I love to see dialogue early on. This is such a personal thing, but I think dialogue is the thing that gives novels momentum. If your first page is just one or two long paragraphs of description, that’s not going to set me on fire. If there’s a bit of dialogue or action that creates tension, gives me character or gives me a sense of place, that’s what’s going to work for me.

Q. What’s your favourite thing about being an agent?

That moment when you call up an author to tell them that an editor wants their book, or it’s going to acquisitions, or they’ve got an offer. That’s the best bit – it can’t be beaten!

I do love the negotiation phase as well, though, that’s always fun. You get quite an adrenaline rush when you’re talking to publishers. They’re so much bigger than you and they can just walk away, but it’s your job to get the best possible deal for your author. Sometimes, that involves saying the unimaginable and knowing the worst that can happen is that they’ll say no.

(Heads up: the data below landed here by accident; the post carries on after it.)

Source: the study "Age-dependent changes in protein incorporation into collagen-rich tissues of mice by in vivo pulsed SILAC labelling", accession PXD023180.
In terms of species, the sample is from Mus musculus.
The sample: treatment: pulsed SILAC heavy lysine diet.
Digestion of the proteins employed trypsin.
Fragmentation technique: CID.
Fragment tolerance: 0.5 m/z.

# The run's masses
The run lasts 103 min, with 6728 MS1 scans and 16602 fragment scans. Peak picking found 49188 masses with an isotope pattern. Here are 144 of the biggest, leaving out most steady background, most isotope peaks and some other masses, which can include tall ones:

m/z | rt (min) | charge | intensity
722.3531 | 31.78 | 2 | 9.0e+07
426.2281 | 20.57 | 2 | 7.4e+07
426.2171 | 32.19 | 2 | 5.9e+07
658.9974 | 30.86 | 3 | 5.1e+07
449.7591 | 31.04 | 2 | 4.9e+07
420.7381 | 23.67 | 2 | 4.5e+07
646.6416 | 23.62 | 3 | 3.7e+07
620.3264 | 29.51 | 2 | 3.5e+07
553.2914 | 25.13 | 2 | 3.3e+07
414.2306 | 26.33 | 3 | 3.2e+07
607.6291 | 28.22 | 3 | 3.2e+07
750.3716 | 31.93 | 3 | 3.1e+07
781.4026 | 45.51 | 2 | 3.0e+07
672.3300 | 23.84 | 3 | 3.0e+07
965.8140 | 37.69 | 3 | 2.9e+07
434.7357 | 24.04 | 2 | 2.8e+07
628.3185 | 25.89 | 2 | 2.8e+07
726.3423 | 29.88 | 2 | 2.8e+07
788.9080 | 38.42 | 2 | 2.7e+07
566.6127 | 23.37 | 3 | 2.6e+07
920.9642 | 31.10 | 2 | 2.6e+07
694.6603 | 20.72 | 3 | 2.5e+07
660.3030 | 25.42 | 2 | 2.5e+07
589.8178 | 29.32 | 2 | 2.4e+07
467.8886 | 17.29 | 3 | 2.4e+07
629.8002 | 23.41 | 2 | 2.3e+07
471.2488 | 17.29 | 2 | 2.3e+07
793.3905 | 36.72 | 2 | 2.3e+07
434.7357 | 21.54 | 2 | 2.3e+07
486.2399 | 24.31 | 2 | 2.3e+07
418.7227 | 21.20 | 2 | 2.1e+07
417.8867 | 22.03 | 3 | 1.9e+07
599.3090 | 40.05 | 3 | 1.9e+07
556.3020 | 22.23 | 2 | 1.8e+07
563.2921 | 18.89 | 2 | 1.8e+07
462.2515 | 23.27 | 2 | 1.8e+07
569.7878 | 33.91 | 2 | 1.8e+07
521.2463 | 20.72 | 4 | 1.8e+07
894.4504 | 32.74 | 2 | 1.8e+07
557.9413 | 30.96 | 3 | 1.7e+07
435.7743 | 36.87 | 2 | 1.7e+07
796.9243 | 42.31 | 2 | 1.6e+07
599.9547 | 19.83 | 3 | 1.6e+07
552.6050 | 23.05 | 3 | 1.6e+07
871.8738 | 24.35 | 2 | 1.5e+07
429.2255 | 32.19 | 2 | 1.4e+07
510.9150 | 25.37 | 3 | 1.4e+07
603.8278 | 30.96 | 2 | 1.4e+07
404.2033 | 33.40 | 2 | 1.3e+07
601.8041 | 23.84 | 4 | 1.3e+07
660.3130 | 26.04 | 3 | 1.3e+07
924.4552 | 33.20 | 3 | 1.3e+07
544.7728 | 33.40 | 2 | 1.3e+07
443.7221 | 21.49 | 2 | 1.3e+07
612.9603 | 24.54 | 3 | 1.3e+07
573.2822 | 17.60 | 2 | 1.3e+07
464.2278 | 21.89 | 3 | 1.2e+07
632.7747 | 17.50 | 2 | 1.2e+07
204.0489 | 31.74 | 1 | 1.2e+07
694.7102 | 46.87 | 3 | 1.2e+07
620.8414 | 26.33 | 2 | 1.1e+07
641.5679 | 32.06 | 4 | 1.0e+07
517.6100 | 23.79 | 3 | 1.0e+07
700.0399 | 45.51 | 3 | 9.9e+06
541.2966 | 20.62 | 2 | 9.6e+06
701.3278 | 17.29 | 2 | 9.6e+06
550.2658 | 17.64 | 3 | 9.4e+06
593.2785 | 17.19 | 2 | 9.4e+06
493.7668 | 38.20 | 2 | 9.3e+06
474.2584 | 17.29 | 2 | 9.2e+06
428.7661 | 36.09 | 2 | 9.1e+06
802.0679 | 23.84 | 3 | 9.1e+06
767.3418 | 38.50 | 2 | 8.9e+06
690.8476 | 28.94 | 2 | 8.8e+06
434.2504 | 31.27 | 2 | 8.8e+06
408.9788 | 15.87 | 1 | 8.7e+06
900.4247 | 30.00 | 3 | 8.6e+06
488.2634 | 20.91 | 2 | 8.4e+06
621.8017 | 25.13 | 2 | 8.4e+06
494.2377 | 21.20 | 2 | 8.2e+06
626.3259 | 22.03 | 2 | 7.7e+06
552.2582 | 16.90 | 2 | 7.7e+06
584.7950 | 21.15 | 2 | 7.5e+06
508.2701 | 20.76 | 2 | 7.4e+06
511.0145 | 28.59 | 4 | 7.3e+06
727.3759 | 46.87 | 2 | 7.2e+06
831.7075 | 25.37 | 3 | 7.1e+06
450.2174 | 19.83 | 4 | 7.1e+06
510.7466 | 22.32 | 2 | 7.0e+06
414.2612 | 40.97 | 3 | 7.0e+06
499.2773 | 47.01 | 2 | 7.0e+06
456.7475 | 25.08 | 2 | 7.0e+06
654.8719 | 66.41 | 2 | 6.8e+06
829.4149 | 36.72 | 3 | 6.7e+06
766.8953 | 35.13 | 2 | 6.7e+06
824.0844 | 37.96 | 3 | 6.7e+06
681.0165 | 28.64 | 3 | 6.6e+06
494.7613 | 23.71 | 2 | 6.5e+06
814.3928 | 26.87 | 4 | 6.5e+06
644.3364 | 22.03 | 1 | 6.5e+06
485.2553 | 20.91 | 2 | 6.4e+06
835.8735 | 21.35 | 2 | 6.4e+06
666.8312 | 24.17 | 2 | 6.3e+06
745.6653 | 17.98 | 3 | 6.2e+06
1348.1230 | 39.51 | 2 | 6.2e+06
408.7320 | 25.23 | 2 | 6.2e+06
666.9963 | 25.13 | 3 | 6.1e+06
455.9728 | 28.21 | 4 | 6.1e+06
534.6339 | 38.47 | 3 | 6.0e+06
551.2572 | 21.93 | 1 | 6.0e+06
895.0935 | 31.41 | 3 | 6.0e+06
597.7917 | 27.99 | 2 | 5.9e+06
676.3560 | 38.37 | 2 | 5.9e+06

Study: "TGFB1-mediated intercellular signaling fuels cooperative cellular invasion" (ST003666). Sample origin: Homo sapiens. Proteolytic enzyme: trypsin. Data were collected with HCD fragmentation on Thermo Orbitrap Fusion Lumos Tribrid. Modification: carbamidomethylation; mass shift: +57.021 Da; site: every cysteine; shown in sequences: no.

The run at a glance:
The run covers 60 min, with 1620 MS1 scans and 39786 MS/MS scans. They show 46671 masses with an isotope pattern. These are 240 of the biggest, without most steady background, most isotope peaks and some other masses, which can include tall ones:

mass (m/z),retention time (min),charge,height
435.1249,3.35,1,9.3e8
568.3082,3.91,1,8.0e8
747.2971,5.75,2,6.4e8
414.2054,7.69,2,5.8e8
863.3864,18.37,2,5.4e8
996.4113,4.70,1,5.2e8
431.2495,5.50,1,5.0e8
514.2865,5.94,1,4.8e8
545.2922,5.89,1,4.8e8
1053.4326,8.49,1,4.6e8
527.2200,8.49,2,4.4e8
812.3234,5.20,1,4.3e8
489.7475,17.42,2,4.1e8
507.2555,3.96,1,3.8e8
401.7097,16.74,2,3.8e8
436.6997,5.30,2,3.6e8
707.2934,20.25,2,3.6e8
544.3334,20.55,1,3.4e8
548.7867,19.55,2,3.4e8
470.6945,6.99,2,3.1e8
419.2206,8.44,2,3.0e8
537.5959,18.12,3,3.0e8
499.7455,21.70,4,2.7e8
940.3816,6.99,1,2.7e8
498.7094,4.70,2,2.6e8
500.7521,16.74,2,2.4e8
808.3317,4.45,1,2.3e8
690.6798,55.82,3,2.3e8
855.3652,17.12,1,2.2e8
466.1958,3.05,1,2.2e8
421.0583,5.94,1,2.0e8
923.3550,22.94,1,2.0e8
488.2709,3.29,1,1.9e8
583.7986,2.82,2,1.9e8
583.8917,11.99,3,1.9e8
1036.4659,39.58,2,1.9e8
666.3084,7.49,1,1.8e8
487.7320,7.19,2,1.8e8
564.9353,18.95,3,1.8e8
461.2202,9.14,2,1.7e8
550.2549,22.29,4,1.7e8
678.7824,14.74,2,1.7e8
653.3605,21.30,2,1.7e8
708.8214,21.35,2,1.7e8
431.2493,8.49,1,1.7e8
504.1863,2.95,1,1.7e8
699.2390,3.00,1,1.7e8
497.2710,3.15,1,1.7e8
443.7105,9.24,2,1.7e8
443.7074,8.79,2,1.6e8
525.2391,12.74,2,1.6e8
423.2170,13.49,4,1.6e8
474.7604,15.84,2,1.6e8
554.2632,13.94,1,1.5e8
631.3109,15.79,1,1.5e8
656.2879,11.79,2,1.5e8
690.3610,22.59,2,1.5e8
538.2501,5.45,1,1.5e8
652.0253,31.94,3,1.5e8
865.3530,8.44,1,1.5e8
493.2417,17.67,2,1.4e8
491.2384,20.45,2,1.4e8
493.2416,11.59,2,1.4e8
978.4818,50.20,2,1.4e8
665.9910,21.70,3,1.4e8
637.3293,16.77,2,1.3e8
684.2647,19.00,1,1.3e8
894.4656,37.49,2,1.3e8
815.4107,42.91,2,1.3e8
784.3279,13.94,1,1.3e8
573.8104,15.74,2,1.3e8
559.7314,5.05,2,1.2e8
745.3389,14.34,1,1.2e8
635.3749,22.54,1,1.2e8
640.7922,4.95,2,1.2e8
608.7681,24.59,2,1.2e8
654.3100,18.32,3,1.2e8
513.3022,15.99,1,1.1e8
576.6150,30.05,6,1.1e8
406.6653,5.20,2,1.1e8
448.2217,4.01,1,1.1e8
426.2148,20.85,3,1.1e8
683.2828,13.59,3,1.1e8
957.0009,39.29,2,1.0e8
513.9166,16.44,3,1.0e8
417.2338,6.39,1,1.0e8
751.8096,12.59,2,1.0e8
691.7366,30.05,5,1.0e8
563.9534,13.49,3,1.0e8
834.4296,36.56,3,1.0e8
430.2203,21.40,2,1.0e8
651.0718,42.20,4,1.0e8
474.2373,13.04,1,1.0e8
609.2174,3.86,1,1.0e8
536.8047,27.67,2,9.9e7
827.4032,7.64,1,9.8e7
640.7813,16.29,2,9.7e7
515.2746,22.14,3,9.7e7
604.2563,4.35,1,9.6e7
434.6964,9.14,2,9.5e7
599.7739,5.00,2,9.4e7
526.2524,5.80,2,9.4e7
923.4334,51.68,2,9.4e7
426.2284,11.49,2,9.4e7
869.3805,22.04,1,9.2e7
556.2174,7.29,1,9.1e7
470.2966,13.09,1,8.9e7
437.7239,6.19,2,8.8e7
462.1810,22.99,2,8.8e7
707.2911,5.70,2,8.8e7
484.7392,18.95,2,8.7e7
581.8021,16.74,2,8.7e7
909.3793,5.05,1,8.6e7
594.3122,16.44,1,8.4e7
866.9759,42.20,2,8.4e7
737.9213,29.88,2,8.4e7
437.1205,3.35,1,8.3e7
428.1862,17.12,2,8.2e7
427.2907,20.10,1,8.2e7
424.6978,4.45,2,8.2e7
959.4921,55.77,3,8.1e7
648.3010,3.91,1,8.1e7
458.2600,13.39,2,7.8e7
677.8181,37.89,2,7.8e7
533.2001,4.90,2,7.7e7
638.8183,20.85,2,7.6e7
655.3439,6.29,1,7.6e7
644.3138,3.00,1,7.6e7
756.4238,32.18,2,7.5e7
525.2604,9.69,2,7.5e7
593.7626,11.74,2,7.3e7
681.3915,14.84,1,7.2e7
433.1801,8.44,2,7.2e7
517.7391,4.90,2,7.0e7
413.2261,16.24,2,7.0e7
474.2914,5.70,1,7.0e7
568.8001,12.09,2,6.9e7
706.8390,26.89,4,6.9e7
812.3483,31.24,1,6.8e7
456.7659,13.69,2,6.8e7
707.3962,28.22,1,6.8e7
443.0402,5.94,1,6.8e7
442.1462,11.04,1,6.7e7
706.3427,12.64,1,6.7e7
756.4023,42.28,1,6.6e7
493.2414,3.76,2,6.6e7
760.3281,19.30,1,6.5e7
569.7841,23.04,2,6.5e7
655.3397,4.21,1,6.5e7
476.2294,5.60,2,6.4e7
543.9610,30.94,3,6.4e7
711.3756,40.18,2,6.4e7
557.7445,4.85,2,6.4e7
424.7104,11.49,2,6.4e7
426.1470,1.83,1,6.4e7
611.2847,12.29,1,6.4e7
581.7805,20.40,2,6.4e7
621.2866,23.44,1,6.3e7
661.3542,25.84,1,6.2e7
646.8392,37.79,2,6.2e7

And then there’s a third best bit which is when something comes into your submissions pile, and you start reading it and just can’t quite stop because it’s so good. You suddenly get that feeling: “Oh no, who else is reading this?” because you want to have gotten there first!

Q. Tell us about a recent deal (or three) that really delighted you.

I’ve already mentioned Joma West’s novel Face, which is coming out in August. I’ve also got a great read-in-one-gulp thriller coming out in January 2023 called HOME by Cailean Steed, which is about a woman returning to a cult that she had previously escaped from in order to rescue her sister.